Not only is the run length different from the outdoor season, but it is also very rare to vault on consecutive days, something that can be particularly difficult in terms of recovery.

Holly said: “It’s always really tough to jump on back-to-back days. I never do it. I wasn’t really sure how I was going to feel or how much Saturday’s jumps were going to take it out of me.

“I remember waking up and my back felt a bit stiff my hamstrings were tight, all the usual pains I get after vaulting. The difference was I had to now go and vault all guns blazing for a medal.”

When it got to the event itself, there were no pains for Holly. In fact, quite the opposite.

“I was warming up and I just felt incredible. I didn’t know where it had come from, I just felt really fast, really powerful, so much better than I did on the Saturday. I knew from then on, today is going to be a good day because my poles are moving well, I’m moving well, everything seemed to be going well,” she reflected.

For Holly, the difficulties actually arose after confirmation that she had at least the silver medal in the bag.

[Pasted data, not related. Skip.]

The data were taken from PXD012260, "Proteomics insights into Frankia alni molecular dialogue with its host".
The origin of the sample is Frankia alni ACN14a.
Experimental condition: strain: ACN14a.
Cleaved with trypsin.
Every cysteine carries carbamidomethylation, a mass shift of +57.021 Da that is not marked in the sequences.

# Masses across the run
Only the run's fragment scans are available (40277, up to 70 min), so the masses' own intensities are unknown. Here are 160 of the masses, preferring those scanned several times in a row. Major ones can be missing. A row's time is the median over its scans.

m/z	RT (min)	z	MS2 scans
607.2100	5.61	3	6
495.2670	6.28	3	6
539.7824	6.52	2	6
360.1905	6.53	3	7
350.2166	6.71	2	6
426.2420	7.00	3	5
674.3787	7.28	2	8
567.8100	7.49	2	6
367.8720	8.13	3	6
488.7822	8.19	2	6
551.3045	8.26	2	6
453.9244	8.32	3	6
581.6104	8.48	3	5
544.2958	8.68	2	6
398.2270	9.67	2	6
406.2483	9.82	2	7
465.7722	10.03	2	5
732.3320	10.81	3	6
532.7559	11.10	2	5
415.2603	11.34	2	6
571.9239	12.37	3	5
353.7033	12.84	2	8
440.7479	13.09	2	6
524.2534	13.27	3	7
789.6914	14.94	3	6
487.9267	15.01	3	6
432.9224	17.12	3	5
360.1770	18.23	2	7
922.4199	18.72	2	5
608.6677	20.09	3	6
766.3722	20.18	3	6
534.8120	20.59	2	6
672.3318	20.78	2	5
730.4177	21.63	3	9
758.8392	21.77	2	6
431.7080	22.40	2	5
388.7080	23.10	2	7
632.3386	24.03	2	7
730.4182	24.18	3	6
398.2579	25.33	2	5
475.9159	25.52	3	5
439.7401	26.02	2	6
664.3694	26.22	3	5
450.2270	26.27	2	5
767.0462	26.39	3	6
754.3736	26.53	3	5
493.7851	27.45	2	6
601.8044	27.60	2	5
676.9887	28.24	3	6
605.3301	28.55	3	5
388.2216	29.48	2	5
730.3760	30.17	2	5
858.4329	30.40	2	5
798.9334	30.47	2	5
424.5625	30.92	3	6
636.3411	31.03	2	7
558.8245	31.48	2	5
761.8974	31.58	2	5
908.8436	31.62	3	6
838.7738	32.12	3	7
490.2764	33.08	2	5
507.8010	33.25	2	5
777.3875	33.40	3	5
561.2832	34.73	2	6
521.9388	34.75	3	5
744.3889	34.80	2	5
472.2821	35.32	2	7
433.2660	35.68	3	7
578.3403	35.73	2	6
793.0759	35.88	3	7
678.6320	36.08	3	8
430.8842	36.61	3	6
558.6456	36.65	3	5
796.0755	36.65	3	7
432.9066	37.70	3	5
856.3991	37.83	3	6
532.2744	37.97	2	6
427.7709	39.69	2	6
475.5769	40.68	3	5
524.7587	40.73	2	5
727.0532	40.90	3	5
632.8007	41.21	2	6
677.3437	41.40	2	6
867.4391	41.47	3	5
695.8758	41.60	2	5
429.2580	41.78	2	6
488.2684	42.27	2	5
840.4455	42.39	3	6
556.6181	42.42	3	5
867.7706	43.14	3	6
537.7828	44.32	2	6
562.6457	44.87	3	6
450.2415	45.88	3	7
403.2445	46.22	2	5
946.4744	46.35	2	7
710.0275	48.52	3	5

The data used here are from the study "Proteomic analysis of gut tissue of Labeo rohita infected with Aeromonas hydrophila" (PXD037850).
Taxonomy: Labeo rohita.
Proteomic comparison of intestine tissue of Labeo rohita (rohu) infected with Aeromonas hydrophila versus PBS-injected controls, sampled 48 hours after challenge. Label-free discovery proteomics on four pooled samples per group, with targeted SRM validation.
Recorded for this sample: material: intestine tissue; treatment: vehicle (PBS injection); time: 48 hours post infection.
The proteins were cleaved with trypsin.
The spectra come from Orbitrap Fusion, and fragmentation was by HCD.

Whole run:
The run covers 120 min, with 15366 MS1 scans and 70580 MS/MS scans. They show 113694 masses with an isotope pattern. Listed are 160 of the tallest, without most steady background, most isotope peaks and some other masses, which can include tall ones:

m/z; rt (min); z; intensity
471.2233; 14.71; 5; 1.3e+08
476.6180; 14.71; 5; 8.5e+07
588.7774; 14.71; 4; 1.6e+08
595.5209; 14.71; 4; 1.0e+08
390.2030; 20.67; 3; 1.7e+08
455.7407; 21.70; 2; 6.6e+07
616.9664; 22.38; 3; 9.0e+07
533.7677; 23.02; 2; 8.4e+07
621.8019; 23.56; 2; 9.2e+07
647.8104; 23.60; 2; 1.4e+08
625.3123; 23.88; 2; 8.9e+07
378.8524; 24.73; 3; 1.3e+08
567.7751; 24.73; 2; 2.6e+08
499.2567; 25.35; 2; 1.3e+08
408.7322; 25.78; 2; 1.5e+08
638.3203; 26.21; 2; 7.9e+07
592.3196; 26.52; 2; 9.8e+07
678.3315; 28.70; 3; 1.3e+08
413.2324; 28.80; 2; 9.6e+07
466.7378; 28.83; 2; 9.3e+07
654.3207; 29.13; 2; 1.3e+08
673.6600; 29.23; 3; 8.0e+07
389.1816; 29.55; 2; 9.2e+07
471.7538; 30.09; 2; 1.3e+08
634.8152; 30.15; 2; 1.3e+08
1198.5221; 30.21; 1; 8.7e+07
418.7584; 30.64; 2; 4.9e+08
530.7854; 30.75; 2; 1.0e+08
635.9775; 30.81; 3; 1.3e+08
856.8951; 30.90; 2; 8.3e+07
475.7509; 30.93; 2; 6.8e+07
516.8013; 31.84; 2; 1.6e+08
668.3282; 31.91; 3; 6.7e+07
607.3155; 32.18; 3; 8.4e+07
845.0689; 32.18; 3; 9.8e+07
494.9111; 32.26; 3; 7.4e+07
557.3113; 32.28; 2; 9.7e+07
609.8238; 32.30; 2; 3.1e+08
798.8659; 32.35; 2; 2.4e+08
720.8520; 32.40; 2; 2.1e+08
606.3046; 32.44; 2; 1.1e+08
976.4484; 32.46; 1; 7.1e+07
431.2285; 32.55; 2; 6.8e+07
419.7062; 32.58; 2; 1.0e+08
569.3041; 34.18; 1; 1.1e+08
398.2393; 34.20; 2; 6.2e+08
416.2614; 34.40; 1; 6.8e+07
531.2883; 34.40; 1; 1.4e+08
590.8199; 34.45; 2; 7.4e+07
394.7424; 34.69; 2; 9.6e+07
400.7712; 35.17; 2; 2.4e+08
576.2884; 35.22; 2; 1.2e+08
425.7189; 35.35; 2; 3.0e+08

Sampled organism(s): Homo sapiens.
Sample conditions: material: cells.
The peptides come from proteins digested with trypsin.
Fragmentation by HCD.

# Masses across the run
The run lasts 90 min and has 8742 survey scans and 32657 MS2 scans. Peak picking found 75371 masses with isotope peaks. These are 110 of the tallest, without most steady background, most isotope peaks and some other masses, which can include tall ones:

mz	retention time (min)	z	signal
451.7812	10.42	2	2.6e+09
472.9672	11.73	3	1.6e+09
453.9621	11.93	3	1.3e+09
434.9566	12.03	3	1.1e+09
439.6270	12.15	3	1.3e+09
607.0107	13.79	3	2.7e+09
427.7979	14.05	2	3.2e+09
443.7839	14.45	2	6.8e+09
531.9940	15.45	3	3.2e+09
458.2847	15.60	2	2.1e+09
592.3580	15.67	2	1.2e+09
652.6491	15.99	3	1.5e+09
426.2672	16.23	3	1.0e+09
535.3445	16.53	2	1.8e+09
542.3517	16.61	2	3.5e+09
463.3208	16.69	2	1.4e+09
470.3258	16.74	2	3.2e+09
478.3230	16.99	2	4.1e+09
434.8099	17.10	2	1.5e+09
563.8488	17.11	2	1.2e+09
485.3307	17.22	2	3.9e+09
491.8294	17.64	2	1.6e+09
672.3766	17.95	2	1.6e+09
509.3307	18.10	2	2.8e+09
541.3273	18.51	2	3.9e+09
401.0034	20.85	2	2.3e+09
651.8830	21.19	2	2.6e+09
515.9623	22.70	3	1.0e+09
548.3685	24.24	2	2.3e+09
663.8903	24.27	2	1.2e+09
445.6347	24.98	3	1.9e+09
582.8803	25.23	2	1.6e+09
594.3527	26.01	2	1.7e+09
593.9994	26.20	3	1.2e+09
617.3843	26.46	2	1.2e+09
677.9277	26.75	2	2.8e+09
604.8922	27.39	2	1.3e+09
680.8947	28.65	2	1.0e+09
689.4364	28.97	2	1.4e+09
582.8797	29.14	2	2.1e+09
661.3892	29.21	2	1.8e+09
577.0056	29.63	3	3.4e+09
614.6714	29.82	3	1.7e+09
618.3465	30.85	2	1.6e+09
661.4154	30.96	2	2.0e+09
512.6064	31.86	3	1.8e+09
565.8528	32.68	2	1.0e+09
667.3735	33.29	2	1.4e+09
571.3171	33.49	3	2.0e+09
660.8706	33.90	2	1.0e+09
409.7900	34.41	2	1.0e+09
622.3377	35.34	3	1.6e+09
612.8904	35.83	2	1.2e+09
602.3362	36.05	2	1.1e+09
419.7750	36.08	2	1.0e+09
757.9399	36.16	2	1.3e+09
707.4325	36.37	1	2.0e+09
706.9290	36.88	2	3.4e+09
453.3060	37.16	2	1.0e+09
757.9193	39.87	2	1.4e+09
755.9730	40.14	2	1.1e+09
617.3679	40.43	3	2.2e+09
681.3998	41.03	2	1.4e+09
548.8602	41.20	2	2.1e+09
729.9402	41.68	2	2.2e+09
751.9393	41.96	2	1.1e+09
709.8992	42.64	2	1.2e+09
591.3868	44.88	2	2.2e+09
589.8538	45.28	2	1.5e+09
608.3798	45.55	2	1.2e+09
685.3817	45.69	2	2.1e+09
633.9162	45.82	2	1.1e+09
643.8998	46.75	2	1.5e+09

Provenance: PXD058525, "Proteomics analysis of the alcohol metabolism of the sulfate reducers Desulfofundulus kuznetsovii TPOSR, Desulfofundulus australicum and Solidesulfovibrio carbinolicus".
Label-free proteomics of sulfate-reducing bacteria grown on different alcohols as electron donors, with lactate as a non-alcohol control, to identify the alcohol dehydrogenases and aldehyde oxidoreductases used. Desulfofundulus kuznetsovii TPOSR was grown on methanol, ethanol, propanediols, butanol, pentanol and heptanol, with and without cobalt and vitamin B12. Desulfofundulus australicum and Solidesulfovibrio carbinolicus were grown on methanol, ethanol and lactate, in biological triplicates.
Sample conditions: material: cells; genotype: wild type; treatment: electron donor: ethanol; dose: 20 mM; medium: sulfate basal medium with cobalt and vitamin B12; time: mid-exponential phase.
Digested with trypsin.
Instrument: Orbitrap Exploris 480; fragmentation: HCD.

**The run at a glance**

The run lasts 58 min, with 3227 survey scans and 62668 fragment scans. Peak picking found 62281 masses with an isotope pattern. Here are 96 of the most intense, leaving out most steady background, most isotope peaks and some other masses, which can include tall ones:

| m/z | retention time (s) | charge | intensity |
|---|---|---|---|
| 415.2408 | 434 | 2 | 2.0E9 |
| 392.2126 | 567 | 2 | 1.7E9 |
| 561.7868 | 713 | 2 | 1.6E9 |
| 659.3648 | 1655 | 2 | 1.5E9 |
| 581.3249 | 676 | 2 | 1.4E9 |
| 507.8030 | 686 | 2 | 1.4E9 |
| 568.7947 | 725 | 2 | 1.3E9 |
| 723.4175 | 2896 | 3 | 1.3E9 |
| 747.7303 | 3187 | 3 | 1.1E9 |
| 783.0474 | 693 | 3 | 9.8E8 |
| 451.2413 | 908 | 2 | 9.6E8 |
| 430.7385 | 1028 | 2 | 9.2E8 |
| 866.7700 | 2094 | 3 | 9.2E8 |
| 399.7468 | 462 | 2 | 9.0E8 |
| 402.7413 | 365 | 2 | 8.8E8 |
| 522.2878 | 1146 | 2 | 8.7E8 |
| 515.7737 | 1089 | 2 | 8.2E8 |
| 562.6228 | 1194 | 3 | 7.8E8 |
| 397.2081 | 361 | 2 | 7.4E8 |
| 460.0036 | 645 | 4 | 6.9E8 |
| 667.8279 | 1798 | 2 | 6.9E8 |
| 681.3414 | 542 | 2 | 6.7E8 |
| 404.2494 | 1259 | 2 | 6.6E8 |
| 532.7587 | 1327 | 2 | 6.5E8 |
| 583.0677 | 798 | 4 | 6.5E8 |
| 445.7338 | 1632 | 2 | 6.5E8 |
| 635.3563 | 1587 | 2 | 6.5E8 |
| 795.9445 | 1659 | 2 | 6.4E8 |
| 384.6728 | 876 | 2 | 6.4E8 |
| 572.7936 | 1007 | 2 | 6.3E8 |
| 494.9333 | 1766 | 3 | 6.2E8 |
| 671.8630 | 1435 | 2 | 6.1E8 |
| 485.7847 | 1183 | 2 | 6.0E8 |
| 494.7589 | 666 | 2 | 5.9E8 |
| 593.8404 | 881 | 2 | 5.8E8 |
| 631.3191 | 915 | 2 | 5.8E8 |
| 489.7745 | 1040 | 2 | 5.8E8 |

“It was difficult because I cleared 4.75m and then had a bit of a wait before it got confirmed that I’d won a silver medal. Anzhelika Sidorova [who went on to win the gold] cleared 4.80m, so I skipped to 4.85m because she had a clean card.

“I just remember standing on the run thinking I can’t really win here, and I’ve already got the silver medal. I was just so content, I had to really take some quite deep breaths and do some mindfulness to compose myself. I thought if I don’t focus here, I could end up hurting myself.”

Credit – Holly Bradshaw

Holly has hailed the impact of her coach — Scott Simpson — as a key reason behind her success. She states that in pole vaulting, there’s a 50/50 partnership, where both the athlete competing and the coach are equally important.

“We have a saying: ‘I’m the feel for the jump but I can’t see. He can see but he can’t feel’. So together we complete the puzzle. I say what I feel, he says what he sees and we bounce off each other. If you didn’t have that relationship it would be really difficult,” Holly explained.